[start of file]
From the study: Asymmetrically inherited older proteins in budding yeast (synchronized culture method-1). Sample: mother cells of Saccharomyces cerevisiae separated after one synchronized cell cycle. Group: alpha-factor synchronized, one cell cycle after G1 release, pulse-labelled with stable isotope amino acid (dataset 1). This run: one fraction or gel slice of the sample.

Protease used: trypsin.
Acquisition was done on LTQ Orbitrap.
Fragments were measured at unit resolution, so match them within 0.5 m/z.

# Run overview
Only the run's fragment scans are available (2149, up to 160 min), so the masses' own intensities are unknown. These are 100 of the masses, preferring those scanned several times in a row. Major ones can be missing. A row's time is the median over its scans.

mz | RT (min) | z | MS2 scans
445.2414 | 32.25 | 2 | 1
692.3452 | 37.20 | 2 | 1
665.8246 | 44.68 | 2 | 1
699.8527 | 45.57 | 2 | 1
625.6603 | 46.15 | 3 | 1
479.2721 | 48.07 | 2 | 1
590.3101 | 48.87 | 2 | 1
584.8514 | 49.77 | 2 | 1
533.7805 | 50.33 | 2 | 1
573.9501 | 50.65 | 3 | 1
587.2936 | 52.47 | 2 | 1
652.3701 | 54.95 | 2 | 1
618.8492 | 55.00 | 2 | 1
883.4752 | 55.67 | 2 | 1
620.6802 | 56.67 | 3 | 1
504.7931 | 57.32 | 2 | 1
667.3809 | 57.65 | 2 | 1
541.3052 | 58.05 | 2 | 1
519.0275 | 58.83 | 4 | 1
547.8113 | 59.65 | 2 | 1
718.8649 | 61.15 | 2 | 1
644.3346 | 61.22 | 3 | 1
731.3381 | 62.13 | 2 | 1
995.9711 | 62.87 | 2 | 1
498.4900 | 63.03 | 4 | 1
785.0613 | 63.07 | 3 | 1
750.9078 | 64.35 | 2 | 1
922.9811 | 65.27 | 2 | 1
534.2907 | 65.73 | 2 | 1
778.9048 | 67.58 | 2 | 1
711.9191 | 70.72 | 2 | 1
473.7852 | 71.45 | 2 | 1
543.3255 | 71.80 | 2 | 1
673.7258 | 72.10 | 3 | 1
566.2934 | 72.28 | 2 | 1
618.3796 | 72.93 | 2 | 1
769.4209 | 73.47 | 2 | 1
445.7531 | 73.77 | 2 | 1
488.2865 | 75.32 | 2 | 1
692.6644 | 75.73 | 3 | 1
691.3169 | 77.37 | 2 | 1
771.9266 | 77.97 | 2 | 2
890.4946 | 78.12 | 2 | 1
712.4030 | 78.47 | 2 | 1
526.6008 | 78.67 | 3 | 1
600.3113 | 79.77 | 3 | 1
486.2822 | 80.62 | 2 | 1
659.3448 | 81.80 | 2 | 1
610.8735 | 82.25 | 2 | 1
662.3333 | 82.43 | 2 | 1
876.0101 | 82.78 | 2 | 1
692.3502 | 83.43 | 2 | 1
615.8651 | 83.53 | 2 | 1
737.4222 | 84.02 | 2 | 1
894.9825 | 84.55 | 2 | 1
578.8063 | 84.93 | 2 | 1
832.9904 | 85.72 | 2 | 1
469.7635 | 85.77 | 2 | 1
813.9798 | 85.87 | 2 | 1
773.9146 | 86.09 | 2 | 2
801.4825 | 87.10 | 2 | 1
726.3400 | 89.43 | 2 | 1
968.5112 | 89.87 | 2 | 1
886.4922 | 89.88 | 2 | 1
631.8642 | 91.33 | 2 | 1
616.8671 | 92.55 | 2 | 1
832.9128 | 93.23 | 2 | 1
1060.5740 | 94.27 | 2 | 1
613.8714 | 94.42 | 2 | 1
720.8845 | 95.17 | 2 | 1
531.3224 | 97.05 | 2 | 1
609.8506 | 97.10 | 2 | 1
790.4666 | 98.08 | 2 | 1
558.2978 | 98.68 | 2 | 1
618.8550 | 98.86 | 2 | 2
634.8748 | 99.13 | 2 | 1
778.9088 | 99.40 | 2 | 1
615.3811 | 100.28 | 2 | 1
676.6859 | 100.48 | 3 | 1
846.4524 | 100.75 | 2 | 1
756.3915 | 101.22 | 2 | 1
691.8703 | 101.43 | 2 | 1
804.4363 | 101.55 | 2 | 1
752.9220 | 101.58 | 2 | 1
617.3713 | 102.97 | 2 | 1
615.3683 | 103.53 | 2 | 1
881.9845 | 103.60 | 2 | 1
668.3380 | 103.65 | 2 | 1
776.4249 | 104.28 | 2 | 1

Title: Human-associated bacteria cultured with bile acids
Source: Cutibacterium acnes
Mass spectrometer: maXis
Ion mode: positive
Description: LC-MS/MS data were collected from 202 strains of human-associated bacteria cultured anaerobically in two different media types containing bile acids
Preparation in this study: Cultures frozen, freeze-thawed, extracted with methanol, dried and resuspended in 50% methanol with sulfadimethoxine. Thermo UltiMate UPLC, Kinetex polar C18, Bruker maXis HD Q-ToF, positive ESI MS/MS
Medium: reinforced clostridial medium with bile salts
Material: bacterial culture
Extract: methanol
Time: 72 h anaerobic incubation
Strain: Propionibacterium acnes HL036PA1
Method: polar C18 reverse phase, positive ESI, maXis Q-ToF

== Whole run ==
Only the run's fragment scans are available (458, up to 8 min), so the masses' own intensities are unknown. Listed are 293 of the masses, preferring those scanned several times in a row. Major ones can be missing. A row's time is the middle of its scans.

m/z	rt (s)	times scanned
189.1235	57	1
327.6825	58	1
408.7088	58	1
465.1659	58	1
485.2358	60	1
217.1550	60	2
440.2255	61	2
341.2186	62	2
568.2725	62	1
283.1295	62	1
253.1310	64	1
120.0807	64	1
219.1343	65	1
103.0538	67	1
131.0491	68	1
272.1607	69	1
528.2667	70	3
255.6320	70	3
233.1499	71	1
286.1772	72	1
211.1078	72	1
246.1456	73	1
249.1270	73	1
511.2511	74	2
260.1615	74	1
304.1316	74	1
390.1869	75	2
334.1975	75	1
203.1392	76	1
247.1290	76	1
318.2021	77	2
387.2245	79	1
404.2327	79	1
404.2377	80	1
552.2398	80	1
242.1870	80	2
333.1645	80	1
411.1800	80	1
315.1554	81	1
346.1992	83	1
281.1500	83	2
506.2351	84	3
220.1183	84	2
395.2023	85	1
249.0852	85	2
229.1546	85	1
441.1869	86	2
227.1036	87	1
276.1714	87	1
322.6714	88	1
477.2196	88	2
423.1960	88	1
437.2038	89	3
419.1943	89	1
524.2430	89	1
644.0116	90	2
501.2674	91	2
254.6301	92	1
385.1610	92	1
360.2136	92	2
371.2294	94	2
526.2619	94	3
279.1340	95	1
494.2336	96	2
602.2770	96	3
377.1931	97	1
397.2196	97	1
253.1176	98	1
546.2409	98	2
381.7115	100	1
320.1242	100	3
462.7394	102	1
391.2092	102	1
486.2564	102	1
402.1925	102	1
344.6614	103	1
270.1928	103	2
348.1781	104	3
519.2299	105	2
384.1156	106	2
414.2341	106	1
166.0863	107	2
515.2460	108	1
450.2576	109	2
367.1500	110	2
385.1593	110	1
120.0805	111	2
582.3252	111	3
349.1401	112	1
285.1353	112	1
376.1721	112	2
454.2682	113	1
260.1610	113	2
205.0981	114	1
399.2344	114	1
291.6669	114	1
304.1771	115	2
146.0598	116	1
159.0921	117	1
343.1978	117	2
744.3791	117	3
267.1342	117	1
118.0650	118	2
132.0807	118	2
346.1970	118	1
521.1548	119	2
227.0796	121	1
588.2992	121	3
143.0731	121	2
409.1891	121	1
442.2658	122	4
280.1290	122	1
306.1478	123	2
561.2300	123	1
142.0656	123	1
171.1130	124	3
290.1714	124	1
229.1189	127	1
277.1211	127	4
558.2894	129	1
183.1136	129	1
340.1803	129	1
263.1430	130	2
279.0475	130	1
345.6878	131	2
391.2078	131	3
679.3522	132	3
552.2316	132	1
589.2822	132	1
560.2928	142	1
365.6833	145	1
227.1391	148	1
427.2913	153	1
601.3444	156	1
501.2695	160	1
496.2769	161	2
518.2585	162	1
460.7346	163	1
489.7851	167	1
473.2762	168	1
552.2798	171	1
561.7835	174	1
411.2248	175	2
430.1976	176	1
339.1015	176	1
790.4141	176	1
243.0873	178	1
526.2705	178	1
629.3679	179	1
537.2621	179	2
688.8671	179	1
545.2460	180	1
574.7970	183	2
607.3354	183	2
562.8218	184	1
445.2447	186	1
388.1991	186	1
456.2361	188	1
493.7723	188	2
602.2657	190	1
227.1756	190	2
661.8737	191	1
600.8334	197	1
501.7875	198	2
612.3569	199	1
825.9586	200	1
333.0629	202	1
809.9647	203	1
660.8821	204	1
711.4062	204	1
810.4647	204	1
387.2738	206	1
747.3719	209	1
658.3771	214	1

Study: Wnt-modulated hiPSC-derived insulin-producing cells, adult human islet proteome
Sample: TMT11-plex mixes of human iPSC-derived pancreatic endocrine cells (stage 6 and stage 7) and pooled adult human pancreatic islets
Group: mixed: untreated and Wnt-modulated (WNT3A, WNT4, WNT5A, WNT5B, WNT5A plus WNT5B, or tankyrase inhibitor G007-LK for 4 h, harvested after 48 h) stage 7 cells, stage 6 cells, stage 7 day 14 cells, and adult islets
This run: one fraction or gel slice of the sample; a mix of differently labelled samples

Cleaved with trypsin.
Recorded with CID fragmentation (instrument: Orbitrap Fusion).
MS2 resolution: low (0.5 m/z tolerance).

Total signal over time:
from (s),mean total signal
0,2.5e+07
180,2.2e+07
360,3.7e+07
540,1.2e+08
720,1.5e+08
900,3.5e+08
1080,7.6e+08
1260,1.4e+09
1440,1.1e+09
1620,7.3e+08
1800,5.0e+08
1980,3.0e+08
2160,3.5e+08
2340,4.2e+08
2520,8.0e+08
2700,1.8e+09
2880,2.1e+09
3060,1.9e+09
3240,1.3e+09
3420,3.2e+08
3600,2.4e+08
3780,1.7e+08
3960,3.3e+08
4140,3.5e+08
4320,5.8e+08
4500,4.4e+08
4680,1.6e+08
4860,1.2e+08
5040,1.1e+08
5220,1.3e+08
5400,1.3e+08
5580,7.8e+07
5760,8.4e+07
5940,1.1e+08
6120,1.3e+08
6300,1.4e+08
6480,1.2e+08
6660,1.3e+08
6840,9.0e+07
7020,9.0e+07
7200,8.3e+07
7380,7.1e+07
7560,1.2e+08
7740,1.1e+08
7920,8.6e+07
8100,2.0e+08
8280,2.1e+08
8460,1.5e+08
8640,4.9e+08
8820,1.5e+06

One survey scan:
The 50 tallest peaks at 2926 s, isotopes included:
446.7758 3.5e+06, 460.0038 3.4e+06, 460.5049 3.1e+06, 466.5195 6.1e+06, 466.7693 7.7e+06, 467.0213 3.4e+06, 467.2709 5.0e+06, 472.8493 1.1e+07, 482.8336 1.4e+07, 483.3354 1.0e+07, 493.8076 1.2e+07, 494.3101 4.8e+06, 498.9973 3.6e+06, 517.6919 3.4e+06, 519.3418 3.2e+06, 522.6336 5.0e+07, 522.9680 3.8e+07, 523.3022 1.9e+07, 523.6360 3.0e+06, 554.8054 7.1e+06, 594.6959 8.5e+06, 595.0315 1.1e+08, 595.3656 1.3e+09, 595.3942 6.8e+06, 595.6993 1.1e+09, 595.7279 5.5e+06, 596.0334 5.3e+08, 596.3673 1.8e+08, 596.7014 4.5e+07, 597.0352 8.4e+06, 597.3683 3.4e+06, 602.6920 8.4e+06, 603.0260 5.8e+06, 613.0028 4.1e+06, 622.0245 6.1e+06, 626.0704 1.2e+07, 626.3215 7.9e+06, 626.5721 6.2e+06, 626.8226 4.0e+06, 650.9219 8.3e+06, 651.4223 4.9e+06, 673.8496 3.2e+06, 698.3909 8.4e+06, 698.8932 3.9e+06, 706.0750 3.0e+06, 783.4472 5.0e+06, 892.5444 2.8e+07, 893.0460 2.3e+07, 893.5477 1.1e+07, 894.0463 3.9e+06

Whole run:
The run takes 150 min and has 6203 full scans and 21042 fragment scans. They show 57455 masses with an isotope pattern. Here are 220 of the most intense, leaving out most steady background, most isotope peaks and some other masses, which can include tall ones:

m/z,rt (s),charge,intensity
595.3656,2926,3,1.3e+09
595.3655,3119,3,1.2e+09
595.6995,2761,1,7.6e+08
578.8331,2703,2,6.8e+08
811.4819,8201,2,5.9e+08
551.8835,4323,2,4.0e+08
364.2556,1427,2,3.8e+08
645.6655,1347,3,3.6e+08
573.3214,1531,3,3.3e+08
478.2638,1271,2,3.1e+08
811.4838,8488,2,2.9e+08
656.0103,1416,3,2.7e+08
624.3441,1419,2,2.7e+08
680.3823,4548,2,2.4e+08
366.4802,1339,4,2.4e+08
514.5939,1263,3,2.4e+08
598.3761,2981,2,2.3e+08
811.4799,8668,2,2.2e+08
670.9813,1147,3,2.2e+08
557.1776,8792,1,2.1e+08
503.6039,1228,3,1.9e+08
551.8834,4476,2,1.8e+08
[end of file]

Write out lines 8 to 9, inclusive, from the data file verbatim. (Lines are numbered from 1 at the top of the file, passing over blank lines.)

445.2414 | 32.25 | 2 | 1
692.3452 | 37.20 | 2 | 1